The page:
A little-known technology startup has become the de facto designer of China’s Blockchain-based Service Network, an internet platform that could have significant geo-political consequences.
Roger Ver is rumored to be in acquisition talks with the bitcoin startup Purse while Erin Gun Sirer wants to bring decentralized finance (DeFi) to AVA. Here’s the story:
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The Belt-and-Road of e-Commerce
A little-known company with fewer than 100 employees called Red Date is a critical player in the development of China’s Blockchain-based Service Network (BSN), a government-supported initiative scheduled to open for global commercial use Saturday. The BSN is a state-run platform with potential geopolitical ramifications, which provides the infrastructure for developers to build blockchain applications. Red Date is spearheading the network’s technical design, and is among three founding companies that have invested roughly 200 million yuan ($28.5 million) combined in BSN and cut deals to use two Amazon Web Services data centers in China.
Bitcoin startup Purse.io has a lifeline after all. “Several interested parties” including “well-known Bitcoin investors” may acquire the firm, after it announced its intention to shut down last week.
The former CEO and CTO of Ethereum-based advertising company Bidooh have admitted to all claims they copied proprietary software for use in a new rival venture, misuse of confidential information as well as a breach of their fiduciary duties. Bidooh is a digital advertising company that allows companies to broadcast customized ads to anyone walking past their interactive billboards.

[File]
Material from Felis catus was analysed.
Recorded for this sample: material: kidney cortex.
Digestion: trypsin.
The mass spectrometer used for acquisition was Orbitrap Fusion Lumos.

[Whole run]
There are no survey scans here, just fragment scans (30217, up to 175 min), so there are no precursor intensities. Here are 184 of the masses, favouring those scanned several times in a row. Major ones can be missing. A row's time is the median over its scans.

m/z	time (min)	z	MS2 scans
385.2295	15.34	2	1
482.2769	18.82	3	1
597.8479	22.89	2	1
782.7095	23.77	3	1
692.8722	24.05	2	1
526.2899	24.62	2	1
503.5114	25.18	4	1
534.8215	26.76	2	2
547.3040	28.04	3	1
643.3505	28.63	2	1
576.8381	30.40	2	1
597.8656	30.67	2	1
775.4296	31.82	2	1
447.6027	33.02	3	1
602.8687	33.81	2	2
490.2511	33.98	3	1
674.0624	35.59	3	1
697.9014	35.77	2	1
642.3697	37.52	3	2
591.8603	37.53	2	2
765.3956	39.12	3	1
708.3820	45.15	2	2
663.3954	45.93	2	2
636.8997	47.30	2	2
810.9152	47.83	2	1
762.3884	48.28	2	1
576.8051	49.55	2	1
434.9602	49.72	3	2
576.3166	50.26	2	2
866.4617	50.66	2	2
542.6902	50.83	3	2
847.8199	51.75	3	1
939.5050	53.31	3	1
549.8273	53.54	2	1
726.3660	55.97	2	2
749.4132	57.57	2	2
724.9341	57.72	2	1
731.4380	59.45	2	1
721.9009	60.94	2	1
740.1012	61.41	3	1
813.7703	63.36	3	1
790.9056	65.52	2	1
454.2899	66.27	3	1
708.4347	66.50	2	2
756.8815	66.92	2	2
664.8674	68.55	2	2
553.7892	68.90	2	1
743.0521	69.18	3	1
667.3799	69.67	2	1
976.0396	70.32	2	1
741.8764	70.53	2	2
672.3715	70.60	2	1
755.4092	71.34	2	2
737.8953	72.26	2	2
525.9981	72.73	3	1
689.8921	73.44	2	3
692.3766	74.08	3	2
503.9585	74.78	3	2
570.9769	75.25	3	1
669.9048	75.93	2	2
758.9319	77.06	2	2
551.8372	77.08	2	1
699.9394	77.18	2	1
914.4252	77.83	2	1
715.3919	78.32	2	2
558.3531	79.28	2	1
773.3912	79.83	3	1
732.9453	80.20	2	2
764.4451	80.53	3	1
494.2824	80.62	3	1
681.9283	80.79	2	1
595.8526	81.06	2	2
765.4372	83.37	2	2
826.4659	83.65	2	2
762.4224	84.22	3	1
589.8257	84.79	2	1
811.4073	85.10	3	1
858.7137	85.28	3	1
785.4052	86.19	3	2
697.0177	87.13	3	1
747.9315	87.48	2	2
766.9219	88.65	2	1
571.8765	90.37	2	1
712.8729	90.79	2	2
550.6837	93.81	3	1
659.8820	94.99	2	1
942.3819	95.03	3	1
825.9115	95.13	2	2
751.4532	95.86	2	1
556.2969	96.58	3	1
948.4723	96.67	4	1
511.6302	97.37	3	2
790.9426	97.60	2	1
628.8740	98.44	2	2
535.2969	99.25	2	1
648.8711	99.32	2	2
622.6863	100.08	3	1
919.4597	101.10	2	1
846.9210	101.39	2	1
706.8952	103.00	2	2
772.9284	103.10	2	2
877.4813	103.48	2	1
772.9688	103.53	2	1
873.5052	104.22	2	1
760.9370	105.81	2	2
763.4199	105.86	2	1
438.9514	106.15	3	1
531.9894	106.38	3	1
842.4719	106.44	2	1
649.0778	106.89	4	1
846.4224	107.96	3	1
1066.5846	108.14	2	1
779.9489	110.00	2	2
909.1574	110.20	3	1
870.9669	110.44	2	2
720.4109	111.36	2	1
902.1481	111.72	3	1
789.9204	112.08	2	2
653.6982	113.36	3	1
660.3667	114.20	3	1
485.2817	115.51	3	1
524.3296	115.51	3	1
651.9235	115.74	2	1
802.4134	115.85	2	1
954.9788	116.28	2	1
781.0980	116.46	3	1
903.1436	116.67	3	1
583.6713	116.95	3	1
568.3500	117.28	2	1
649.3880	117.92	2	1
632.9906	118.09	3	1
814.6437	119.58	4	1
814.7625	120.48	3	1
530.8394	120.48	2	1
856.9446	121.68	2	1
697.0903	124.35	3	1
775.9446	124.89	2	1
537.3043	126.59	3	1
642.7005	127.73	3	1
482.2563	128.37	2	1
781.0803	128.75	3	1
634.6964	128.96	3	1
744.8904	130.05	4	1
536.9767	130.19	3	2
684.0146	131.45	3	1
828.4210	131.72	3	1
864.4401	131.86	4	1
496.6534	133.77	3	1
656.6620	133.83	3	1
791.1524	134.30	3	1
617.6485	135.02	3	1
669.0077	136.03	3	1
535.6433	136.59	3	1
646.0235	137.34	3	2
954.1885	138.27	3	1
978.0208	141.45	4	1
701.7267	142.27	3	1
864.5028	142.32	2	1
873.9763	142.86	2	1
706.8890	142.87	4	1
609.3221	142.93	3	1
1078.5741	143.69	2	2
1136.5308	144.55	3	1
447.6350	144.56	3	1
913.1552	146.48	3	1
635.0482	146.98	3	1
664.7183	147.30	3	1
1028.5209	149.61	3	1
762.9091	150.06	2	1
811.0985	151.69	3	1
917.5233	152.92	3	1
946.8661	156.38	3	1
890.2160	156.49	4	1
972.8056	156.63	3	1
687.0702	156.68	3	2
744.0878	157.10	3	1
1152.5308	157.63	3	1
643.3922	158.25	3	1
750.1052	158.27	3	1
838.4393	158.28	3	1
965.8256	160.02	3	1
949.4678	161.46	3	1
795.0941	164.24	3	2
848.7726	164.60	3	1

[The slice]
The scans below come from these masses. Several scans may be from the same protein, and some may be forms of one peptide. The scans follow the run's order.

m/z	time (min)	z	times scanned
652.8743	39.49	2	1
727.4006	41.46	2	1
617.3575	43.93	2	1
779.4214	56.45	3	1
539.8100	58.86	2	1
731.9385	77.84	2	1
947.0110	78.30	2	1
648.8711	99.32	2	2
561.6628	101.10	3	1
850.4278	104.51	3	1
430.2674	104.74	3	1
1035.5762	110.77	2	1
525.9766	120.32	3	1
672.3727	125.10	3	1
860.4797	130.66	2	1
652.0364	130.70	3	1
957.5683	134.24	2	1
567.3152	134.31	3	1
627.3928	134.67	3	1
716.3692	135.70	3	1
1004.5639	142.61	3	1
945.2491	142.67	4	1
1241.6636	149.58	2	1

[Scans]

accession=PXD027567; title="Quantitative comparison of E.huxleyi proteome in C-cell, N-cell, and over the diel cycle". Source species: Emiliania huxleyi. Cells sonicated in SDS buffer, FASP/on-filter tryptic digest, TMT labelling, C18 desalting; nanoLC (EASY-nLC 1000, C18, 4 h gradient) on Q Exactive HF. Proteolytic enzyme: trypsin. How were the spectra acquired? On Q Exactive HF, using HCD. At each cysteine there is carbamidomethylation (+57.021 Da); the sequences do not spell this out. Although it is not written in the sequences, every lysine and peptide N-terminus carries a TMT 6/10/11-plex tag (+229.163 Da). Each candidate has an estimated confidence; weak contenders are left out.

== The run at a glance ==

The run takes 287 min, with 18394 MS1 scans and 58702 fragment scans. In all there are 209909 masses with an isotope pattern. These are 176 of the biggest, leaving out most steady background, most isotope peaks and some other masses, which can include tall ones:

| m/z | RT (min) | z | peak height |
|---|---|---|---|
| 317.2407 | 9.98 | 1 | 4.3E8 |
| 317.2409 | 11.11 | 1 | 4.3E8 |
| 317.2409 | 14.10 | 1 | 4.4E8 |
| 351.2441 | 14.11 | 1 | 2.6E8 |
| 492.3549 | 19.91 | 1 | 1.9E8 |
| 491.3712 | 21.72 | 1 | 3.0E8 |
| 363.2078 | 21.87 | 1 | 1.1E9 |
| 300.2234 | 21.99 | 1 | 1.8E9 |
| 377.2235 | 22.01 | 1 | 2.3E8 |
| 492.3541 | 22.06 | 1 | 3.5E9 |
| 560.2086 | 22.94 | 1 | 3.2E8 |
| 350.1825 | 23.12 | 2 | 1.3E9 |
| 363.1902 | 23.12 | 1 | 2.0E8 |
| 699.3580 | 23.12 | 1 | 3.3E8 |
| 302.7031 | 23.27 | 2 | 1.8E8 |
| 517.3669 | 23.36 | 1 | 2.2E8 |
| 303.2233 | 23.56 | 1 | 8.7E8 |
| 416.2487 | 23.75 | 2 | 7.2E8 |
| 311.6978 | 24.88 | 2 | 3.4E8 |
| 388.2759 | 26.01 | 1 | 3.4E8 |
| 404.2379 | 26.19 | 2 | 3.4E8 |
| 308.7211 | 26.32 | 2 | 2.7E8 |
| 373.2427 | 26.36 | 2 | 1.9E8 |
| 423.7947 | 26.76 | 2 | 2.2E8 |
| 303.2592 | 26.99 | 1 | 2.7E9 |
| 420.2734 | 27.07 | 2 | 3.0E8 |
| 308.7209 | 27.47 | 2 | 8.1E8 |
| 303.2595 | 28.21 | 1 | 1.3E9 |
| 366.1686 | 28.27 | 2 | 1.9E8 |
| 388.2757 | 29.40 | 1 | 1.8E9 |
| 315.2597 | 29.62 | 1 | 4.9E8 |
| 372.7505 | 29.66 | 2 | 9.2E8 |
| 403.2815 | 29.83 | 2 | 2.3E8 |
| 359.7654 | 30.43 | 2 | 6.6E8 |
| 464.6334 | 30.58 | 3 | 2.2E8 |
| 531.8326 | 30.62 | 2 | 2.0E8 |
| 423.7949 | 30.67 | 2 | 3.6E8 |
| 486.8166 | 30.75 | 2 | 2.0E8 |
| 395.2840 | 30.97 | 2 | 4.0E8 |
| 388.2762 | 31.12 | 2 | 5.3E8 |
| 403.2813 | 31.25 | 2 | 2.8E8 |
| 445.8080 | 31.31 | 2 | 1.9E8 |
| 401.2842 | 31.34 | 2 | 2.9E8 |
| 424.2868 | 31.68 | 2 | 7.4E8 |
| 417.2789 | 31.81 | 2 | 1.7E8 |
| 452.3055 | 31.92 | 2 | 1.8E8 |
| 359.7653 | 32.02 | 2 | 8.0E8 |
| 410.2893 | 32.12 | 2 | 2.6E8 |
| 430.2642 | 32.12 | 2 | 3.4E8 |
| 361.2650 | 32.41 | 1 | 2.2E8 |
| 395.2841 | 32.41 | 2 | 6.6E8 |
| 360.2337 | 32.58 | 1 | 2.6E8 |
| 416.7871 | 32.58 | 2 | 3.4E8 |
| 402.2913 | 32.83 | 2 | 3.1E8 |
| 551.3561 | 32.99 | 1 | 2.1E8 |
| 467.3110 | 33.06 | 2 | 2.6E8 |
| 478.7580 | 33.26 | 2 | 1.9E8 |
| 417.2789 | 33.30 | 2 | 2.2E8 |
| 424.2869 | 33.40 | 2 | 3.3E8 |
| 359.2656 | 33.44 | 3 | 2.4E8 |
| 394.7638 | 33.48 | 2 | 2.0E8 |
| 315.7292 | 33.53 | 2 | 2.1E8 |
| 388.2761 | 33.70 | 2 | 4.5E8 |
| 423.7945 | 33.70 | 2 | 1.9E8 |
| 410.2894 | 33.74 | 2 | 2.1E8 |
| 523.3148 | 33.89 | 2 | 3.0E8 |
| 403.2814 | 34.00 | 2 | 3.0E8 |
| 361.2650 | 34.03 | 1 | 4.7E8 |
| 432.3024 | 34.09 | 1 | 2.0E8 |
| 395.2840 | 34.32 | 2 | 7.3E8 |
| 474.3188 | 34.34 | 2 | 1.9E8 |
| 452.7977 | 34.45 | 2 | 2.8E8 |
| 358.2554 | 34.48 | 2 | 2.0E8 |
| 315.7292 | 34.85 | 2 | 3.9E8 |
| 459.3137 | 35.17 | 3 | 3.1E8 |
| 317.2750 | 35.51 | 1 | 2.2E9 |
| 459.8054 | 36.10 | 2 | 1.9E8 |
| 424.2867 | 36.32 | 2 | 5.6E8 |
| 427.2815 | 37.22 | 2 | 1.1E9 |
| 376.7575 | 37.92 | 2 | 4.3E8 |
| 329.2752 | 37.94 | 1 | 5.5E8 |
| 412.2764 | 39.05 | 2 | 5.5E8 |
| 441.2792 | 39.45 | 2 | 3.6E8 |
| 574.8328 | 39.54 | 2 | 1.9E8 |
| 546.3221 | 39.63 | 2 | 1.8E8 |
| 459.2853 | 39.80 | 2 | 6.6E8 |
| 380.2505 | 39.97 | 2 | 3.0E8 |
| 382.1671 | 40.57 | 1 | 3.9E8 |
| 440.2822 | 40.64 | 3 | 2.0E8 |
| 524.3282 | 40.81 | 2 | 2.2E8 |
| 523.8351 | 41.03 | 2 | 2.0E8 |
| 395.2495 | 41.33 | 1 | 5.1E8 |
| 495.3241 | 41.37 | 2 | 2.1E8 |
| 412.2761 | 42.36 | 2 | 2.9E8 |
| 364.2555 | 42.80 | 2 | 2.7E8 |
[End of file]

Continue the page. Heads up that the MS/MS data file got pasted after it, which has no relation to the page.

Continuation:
Backing Out of Bakkt
Bakkt CEO Mike Blandina is stepping down from his role after four months. He will be temporarily replaced by David Clifton, vice president of M&A and integration at Bakkt parent company Intercontinental Exchange. Bakkt is most known for offering bitcoin futures and options contracts, and is developing a retail payments app.
BitMEX is launching new ether/USD futures, which settle in bitcoin. (The Block)
Coinbase Oracle, Foresee Competition
Coinbase unveiled a data feed for cryptocurrency prices, pulling data from Coinbase Pro on the exchange rates for both bitcoin and ether against the U.S. dollar. This oracle can be pulled into blockchain systems and paired with other data feeds for use by DeFi projects to carry out functions such as lending, margin trading, collateral liquidations, derivatives. As one of the largest firms in the space, Coinbase’s oracle may outcompete other oracle services like Chainlink.
Software engineer John Cantrell released a beta version of the Juggernaut messenger app, built entirely on top of bitcoin’s scaling layer, the Lightning Network, which offers end-to-end encrypted, onion-routed, peer-to-peer messages. “It seems like we’re heading toward a type of world where the government may shut down communication channels,” Cantrell said.
Build on AVA